Remote car starter

Hey, this is Canada. On a cold, dark winter morning, a warmed-up car may not make your day perfect. But it’s a hell of a good start.

Tide Pods

No more searching for the scoop and guessing how much detergent to use. Set and forget: Someone else has done all the work.

HOV lanes

As long as we have internal combustion engines, fewer cars on those roads is good for the planet. Rewarding drivers for sharing the ride with passengers makes eminent sense.

Personal service

There is nothing better than high-quality service to build customer loyalty. One of Canada’s foremost service practitioners is Longo’s, an independent Ontario grocery chain. When a customer asks where an item is, Longo’s policy is not to have an employee just point to the right aisle, but to walk customers to the exact shelf where the product sits. At a Longo’s recently, I watched an elderly shopper ask for help. Longo’s team member led her to the right location, and then re-arranged the goods in the basket of her walker to assuage the customer’s fear that her softer groceries might get damaged. Little things make a big difference.

If you’re out to make a difference in your market, you’ll face two well-known barriers to change: the naysayers who argue “That’ll never work,” and those who say “We don’t have time to innovate.” Ignore the doubts. Innovation is easy when you target real needs with inexpensive, intuitive solutions. Look for simple wins. And keep the breakthroughs coming.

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Why your company is failing to innovate

Originally published on December 4, 2015 as a Guest Column in The Globe and Mail: http://www.theglobeandmail.com/report-on-business/small-business/sb-growth/why-your-company-is-failing-to-innovate/article27510973/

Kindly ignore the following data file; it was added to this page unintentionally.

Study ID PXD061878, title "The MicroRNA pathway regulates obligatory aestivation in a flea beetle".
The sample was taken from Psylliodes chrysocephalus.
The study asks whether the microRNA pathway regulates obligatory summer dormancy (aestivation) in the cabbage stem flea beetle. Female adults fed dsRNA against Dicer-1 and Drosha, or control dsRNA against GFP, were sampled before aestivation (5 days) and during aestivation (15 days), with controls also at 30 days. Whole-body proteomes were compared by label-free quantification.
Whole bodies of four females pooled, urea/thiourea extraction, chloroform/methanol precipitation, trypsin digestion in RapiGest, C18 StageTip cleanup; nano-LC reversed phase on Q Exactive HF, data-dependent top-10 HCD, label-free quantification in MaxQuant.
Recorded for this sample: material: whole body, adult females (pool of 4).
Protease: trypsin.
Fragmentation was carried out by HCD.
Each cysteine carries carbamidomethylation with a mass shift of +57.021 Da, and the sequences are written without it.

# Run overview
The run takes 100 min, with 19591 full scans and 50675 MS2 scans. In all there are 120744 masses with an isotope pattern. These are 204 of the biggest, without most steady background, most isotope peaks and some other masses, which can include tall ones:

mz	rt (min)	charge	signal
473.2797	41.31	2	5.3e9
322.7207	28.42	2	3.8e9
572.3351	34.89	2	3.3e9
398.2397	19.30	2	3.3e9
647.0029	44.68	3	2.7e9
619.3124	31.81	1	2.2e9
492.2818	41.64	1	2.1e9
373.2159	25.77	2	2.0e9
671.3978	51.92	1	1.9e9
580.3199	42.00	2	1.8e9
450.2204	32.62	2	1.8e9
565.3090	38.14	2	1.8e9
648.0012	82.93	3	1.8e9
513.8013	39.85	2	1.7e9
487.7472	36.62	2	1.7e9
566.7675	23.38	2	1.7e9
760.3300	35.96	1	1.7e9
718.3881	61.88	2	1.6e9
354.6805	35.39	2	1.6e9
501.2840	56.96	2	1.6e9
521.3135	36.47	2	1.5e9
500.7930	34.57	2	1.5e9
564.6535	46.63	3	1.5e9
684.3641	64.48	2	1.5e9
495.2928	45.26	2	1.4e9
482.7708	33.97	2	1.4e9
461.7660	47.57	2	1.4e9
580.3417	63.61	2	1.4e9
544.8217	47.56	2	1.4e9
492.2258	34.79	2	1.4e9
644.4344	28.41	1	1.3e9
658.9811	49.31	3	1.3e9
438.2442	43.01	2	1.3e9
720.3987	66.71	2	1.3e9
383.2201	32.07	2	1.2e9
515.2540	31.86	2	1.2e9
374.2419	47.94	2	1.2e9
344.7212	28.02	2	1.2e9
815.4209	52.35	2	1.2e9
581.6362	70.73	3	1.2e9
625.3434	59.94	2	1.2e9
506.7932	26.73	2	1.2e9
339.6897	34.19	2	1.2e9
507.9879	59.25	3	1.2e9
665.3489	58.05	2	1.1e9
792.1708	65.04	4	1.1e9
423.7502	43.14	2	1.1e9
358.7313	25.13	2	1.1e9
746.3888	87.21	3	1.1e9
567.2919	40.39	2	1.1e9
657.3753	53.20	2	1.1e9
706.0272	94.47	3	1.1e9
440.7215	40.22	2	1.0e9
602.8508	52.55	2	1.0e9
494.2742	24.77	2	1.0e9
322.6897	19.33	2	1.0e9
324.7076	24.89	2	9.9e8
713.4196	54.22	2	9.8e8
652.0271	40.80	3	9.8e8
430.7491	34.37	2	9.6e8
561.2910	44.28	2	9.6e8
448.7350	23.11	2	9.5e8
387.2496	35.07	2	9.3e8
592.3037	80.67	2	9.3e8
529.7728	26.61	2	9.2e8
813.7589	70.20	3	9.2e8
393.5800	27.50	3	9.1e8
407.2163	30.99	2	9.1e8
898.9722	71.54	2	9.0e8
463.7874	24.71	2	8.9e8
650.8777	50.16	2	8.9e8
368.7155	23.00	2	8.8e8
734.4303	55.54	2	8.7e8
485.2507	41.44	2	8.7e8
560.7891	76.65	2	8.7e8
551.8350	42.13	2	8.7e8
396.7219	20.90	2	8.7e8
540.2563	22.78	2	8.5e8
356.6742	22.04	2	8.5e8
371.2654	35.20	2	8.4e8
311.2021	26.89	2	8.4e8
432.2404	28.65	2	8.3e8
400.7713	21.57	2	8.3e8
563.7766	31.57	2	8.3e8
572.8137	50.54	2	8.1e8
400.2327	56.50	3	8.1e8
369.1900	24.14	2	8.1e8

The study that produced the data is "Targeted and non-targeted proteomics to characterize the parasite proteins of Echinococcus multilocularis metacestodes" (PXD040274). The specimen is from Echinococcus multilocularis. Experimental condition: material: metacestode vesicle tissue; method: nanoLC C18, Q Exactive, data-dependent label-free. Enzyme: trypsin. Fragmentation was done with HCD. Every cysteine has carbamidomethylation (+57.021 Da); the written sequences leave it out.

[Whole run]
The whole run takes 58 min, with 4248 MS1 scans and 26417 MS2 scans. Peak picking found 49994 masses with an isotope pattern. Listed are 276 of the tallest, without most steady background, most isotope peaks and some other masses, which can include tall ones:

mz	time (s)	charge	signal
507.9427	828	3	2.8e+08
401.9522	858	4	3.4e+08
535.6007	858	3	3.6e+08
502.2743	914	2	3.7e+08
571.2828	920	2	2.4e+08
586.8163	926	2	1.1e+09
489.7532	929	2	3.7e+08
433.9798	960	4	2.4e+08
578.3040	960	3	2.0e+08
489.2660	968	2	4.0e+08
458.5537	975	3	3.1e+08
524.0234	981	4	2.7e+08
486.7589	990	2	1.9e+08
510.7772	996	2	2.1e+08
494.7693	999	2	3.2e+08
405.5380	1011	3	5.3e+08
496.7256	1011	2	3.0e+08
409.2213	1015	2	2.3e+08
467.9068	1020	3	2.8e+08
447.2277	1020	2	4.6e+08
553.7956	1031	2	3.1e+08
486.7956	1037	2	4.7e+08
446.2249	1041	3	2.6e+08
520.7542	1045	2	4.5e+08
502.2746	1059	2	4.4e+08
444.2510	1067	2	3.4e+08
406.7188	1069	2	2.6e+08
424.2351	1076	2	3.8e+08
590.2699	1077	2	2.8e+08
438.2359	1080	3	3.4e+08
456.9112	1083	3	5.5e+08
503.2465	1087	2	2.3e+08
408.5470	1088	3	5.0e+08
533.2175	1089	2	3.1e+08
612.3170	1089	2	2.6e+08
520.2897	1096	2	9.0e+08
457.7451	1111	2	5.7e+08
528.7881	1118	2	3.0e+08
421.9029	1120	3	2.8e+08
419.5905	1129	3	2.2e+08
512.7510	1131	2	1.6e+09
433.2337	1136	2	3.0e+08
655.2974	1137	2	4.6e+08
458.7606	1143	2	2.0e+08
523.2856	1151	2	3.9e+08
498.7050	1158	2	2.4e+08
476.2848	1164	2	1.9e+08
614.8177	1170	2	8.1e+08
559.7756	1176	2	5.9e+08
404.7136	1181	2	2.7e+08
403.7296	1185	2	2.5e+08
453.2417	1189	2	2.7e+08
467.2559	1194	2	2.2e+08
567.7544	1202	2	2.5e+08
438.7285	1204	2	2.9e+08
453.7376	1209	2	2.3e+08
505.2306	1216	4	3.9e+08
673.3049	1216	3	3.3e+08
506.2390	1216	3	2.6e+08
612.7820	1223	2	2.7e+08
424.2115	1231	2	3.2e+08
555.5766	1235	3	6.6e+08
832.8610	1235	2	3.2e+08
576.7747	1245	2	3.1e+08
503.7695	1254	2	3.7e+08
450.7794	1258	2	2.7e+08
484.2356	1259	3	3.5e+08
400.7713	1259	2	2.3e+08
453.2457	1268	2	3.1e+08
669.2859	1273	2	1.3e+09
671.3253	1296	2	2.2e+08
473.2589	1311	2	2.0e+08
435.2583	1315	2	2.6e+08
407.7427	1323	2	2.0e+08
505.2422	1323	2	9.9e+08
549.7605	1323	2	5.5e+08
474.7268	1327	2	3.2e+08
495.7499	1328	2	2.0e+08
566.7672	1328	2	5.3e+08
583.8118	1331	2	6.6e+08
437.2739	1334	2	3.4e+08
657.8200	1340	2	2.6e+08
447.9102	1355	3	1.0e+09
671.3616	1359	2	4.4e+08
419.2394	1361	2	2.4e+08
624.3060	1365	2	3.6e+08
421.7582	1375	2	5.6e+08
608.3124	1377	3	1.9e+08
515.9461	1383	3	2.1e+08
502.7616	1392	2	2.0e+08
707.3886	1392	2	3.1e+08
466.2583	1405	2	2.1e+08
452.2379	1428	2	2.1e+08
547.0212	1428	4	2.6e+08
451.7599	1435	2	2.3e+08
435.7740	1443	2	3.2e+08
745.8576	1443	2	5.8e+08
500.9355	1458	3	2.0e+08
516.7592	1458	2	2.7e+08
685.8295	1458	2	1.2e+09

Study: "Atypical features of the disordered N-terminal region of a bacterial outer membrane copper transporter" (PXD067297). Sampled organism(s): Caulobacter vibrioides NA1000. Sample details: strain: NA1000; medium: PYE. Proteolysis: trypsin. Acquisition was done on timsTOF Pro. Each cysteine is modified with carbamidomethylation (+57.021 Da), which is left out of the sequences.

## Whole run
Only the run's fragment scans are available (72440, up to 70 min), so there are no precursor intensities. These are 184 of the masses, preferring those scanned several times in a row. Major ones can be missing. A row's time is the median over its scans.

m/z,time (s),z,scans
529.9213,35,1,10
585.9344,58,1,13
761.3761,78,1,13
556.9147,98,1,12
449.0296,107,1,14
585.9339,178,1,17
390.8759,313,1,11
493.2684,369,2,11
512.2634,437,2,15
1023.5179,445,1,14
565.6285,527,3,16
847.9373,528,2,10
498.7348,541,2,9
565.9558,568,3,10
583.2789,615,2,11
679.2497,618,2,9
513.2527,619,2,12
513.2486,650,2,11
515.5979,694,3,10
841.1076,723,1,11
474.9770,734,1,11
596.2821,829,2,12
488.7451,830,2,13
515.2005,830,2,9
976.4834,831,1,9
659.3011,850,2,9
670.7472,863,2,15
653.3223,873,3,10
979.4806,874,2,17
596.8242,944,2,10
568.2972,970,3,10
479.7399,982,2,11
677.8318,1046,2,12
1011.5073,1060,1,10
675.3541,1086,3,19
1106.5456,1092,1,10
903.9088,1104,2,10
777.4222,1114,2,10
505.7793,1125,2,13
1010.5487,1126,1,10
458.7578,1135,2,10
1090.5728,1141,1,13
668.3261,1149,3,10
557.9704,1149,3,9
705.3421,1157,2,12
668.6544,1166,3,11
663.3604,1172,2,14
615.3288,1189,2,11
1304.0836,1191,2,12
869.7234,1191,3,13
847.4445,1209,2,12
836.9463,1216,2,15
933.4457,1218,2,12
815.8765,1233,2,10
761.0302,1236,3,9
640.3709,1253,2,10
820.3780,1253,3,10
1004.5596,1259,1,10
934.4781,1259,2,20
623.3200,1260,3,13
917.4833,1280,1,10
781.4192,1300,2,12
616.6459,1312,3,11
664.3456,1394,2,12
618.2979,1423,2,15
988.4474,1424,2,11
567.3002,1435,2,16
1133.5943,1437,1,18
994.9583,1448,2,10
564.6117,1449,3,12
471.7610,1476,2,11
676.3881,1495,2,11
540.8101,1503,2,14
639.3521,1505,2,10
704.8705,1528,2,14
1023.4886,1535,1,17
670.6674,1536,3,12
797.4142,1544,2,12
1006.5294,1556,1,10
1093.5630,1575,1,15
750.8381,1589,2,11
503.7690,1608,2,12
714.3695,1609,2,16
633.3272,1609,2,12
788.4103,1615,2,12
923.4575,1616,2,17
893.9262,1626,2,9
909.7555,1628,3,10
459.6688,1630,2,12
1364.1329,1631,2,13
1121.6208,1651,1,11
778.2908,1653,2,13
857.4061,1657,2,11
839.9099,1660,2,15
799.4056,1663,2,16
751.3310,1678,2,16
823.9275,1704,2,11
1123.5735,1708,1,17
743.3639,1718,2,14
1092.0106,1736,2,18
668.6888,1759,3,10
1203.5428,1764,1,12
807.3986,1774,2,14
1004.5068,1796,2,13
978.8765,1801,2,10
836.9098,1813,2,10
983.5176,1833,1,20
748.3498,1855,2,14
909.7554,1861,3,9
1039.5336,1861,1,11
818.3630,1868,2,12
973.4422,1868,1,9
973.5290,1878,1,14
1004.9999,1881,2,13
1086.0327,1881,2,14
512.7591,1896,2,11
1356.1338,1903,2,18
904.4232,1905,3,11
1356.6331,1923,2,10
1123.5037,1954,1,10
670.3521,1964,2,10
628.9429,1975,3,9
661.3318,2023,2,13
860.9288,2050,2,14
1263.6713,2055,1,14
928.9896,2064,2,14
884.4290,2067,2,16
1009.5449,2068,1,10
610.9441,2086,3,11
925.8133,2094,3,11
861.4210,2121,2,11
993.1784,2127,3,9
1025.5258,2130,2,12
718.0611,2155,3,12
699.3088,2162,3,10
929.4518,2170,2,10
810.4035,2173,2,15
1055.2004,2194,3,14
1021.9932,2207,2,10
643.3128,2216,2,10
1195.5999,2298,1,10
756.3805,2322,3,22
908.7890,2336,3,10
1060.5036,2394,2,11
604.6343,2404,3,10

An executive recently said to me: “Our company has become very innovative. We have hundreds of ideas that we have analyzed and know are right for our future. We just haven’t been able to bring them to market yet.”

Strike one, strike two and strike three. This executive doesn’t know any more about innovation than he knows about hitting a 100-mph fastball.

Innovation is not simply about having an idea. It’s about commercializing ideas: Bringing them to market in ways that benefit your company and your customers. Having an idea may be insightful or even creative, but it certainly doesn’t make you innovative.

It shouldn’t be this hard. What could be simpler than having an idea and acting on it?

But according to Forbes magazine, it’s just not that simple. In a February, 2015, article entitled “Why U.S. Firms Are Dying: Failure To Innovate,” Steve Denning writes: “A new survey from MindMatters conducted this month suggests that many American companies are still in an ‘innovation crisis.’ ”

In the survey Denning cites, “only 5 per cent of respondents report that workers in innovation programs feel highly motivated to innovate. More than three of four say their new ideas are poorly reviewed and analyzed. And less than a third of the firms surveyed say they regularly measure or report on innovation.”

In my work with large and small companies, across many industries and countries, there seems to be three common and significant barriers to success.

The first barrier is transparency